Tuesday, October 16, 2012

Blood and Salt


Blood and Salt / Barbara Sapergia
Regina: Coteau Books, c2012.
448 p.

This is a book that I knew I'd be fascinated by: it tells the story of Ukrainian Canadians who were placed in internment camps during WWI, under the mistaken assumption that they belonged to the AustroHungarian empire and were therefore enemy aliens.

The fact that there were Ukrainian internment camps comes as a surprise to many people; but there were, both in Western and Eastern Canada. (another book that deals with this issue, though aimed at children, is Marsha Skrypuch's Prisoners in the Promised Land It looks at the eastern camp of Spirit Lake which was again different because it held whole families, not just men.)

This is a book written in a simple, conversational tone. It isn't fancy. It tells an important story in a way that feels as if you're sitting listening to someone talk. The main character is Taras Kalyna, who immigrated with his parents after they feared he was going to have to fight in an upcoming war for Austria. Taras' true love Halya immigrated ahead of him with her father and grandmother, and Taras swears he will find her.

The Kalynas get to Canada and take a long train ride west to their new land. As they settle in and begin to make a life for themselves, WWI begins, and Taras, as a young healthy man, is arrested and interned at the Castle Mountain Internment camp (although there is some question as to who turned him in and why...) He and the other men interned are required to hack through forests and dig rock to build a new highway, the Banff-Laggan (Lake Louise) road, summer or winter. Some of the guards are decent men, some are typical of those guarding others -- power hungry and abusive. There are many men in the camp, and Taras finally finds his own private circle, a varied group of men he befriends through proximity. The kinds of men -- a socialist, a teacher, an artist, for example -- in Taras' circle allow for the story to insert elements of the Ukrainian Canadian story in a natural way. And there is a lot of history in this book; I felt that Sapergia was able to weave the facts and the "lectures" into the story very naturally, and give it a meaningful context so that it didn't feel like a textbook or a clumsy history lesson. Each of the men has a past and a particular interest, and their relationships with each other and with the guards develop naturally to provide a complex picture of the situation.

But this book is something more than a history of internment camps. The back story and the incidental side characters are both developed fully, allowing for a lot of mystery and resonance in the telling. We learn about  life in Ukraine that led many to emigrate, we see, taste and smell Western Canada as it looked to immigrants in the early part of the century, we learn fascinating social realities and meet Ukrainians who are not all the same, who are not a faceless mass of "peasants in sheepskin coats" but are individuals with particular habits, mannerisms, fears and joys, likes and dislikes. Not only Taras' story is told, but also Halya's (she is a great character) Through her we get a glimpse at women's lives during this era. Taras' friends in the internment camps also have stories before and after their experience there. His parents make their own way through this new land, befriending Moses, the local "black Ukrainian", an orphan from an African American immigrant family who was adopted by a childless Ukrainian man and grows up to be both black and Ukrainian by language and culture.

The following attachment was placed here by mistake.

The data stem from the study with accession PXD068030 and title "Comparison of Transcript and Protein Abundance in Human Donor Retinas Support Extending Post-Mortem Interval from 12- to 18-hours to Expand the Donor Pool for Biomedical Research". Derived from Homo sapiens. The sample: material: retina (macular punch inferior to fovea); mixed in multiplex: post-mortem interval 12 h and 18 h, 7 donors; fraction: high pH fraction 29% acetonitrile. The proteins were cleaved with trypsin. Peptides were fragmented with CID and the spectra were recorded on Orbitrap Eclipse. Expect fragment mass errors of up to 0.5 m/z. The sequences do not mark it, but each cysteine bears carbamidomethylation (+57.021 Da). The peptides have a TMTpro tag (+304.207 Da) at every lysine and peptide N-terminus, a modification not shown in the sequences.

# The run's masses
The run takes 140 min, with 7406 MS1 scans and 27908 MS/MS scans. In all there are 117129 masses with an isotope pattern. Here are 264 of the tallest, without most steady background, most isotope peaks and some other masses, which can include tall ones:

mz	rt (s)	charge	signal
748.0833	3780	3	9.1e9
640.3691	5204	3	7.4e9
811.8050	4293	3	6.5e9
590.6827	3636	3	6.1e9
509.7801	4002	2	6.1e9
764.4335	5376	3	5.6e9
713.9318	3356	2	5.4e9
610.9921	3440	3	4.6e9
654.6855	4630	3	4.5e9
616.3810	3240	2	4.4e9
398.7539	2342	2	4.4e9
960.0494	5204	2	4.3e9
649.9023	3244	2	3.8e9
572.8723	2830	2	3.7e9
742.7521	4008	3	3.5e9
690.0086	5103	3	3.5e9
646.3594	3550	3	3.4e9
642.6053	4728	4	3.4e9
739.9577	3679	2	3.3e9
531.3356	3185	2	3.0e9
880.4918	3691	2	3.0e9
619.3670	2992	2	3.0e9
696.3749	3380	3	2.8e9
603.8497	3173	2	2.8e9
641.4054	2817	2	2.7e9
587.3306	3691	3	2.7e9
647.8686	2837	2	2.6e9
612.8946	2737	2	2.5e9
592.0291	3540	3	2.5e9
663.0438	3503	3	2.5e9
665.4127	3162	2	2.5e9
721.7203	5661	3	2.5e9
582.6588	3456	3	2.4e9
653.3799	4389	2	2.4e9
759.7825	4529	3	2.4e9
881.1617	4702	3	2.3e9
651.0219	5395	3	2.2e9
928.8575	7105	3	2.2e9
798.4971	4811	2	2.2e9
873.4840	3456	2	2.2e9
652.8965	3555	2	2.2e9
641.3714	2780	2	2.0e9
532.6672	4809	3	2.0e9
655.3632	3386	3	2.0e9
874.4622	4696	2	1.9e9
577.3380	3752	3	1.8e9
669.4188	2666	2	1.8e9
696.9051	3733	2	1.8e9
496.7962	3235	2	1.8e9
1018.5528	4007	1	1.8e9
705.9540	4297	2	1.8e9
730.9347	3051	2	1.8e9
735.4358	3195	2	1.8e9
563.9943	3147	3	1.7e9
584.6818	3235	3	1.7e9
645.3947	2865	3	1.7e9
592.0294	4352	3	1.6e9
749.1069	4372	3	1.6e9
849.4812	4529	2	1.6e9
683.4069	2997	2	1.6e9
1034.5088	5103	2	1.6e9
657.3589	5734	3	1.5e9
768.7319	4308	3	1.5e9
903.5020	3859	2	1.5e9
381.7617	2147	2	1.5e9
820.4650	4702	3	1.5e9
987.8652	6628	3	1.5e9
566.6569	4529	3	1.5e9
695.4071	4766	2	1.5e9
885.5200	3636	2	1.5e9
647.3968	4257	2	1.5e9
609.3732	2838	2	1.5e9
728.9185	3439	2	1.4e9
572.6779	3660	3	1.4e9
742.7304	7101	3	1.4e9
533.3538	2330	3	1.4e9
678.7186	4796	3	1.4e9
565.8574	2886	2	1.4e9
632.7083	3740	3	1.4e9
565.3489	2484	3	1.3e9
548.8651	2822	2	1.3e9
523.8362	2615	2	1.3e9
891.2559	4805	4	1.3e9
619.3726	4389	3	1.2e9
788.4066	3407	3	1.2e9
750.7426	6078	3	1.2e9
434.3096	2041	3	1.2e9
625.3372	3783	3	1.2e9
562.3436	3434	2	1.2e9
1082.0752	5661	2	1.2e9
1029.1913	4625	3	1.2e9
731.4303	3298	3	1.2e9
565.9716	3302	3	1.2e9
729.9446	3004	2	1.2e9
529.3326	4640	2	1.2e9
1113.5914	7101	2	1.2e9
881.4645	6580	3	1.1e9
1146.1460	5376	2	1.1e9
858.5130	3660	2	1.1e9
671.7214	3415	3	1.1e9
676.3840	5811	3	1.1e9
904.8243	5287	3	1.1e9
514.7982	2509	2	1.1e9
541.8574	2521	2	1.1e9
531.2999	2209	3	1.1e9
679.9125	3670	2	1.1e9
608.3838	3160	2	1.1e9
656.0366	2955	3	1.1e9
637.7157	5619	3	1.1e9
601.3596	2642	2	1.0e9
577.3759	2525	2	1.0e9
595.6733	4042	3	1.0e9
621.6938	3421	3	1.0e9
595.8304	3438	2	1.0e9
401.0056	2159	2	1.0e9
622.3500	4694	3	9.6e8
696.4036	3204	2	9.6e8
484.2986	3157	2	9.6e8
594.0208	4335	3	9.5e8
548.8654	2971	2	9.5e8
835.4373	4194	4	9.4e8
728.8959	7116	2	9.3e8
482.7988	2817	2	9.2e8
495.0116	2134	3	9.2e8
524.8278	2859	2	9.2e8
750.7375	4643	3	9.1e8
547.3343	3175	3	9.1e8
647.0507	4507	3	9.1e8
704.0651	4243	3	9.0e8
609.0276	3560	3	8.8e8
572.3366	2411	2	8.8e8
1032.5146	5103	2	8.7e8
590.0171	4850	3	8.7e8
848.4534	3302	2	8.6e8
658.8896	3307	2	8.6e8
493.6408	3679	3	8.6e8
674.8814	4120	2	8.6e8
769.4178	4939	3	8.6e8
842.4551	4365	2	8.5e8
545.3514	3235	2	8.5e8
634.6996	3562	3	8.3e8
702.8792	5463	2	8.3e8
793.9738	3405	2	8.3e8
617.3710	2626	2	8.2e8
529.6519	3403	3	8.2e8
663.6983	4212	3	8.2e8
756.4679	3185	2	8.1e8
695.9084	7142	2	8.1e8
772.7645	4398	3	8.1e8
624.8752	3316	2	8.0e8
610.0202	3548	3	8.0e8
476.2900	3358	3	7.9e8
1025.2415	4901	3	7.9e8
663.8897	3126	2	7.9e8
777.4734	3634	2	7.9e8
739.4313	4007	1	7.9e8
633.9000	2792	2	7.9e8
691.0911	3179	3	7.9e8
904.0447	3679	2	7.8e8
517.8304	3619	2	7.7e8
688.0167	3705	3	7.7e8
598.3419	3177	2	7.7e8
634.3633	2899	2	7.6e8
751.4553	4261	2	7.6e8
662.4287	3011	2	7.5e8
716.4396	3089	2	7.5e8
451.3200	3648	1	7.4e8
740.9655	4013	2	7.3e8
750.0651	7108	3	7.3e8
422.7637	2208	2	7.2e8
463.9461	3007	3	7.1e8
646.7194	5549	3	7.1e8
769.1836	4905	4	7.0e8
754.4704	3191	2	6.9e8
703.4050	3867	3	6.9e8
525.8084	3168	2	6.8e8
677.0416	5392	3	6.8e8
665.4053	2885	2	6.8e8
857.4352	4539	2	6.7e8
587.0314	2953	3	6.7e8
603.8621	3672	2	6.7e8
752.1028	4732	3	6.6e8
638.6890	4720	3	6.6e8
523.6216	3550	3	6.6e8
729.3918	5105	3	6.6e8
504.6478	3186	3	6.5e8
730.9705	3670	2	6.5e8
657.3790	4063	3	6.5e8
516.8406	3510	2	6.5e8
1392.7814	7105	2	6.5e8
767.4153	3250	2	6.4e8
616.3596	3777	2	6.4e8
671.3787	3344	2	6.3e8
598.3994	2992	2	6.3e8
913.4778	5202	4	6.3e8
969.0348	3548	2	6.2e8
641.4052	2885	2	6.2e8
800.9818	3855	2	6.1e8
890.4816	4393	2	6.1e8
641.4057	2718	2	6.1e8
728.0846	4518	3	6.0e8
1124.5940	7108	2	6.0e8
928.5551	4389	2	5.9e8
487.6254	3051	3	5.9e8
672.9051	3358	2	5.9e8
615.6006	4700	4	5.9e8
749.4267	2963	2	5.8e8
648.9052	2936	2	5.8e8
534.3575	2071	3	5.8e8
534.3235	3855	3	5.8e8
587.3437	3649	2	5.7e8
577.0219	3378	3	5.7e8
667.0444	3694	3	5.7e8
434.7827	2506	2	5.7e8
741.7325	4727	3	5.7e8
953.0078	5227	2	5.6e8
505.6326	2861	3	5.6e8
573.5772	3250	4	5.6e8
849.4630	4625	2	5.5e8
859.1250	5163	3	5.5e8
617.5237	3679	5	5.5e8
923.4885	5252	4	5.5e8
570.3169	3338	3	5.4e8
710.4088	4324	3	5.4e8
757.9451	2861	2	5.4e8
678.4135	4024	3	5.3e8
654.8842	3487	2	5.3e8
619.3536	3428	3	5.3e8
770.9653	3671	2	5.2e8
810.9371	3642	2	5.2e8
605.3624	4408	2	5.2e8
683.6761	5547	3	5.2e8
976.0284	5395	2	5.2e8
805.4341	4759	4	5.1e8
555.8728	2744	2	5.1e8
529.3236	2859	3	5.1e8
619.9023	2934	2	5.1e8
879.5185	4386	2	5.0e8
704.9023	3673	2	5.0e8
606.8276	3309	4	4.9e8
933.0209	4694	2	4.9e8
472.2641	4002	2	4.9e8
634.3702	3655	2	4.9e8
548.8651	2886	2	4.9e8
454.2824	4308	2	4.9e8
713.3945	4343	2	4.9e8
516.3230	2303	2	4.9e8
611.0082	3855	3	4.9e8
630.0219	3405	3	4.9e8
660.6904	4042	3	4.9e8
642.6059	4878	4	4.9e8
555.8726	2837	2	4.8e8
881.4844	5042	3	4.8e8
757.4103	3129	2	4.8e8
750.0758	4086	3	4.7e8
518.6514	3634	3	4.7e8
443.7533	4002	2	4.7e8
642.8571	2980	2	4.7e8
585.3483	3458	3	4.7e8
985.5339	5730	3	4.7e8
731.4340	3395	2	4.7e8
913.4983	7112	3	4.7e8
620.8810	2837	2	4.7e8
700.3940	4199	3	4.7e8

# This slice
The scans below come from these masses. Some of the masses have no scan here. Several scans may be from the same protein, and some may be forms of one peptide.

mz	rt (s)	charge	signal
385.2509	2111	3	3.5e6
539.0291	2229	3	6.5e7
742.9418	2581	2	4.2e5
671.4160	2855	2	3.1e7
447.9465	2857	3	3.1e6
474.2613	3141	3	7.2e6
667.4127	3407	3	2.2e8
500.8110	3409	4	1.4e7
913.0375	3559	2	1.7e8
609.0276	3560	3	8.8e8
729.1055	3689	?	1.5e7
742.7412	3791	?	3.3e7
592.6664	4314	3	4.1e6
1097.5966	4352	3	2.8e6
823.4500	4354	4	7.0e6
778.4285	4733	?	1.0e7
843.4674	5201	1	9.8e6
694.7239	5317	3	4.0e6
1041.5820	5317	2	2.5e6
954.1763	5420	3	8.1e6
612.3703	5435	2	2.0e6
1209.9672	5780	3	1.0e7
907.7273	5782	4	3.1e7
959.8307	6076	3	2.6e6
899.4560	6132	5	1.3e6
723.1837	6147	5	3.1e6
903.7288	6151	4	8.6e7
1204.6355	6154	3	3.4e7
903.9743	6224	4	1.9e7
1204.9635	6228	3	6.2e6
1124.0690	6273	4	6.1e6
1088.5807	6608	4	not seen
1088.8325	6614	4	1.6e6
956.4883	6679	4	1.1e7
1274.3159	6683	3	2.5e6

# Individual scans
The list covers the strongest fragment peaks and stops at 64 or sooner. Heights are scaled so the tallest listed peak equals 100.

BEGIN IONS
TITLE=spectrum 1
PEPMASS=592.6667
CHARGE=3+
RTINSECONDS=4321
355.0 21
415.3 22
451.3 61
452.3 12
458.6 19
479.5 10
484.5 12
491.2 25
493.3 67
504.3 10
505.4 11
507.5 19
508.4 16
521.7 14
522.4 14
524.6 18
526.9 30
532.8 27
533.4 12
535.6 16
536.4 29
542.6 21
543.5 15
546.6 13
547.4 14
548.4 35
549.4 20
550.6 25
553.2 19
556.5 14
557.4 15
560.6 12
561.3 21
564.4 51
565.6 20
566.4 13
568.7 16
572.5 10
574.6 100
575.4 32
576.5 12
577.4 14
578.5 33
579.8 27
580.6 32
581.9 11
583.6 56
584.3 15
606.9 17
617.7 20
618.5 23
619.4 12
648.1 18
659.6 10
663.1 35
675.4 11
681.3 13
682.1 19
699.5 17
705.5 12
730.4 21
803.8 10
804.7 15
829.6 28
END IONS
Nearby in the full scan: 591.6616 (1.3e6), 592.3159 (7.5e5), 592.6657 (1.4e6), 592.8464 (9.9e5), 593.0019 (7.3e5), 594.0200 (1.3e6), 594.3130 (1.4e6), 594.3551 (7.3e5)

It's a rich tale that is paced well and reveals injustice and horror, as well as loyalty, friendship and true love. You don't have to be Ukrainian to enjoy it, but you will certainly learn about the Ukrainian Canadian experience if you do read it! I'd be shocked if this book didn't end up on the shortlist for the Kobzar Award, as it raises awareness of Ukrainian Canadian culture in a beautifully readable way. Highly recommended for anyone looking for stories of Canadians that have remained untold for many years.

**there is a monument to the Ukrainians who built the road, right alongside the highway at the site of Castle Mountain Internment Camp. It reads "Why?" in English, French and Ukrainian.







2 comments:

  1. I was unaware of this before living in Banff for a summer many years ago. I've actually stopped at this monument and taken a picture. It's so sad that paranoia and anger can drive governments to do this to their own people.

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  2. Duckthief - exactly! just the feeling of unstoppable paranoia. It's something else; and nations don't ever seem to gain immunity to it.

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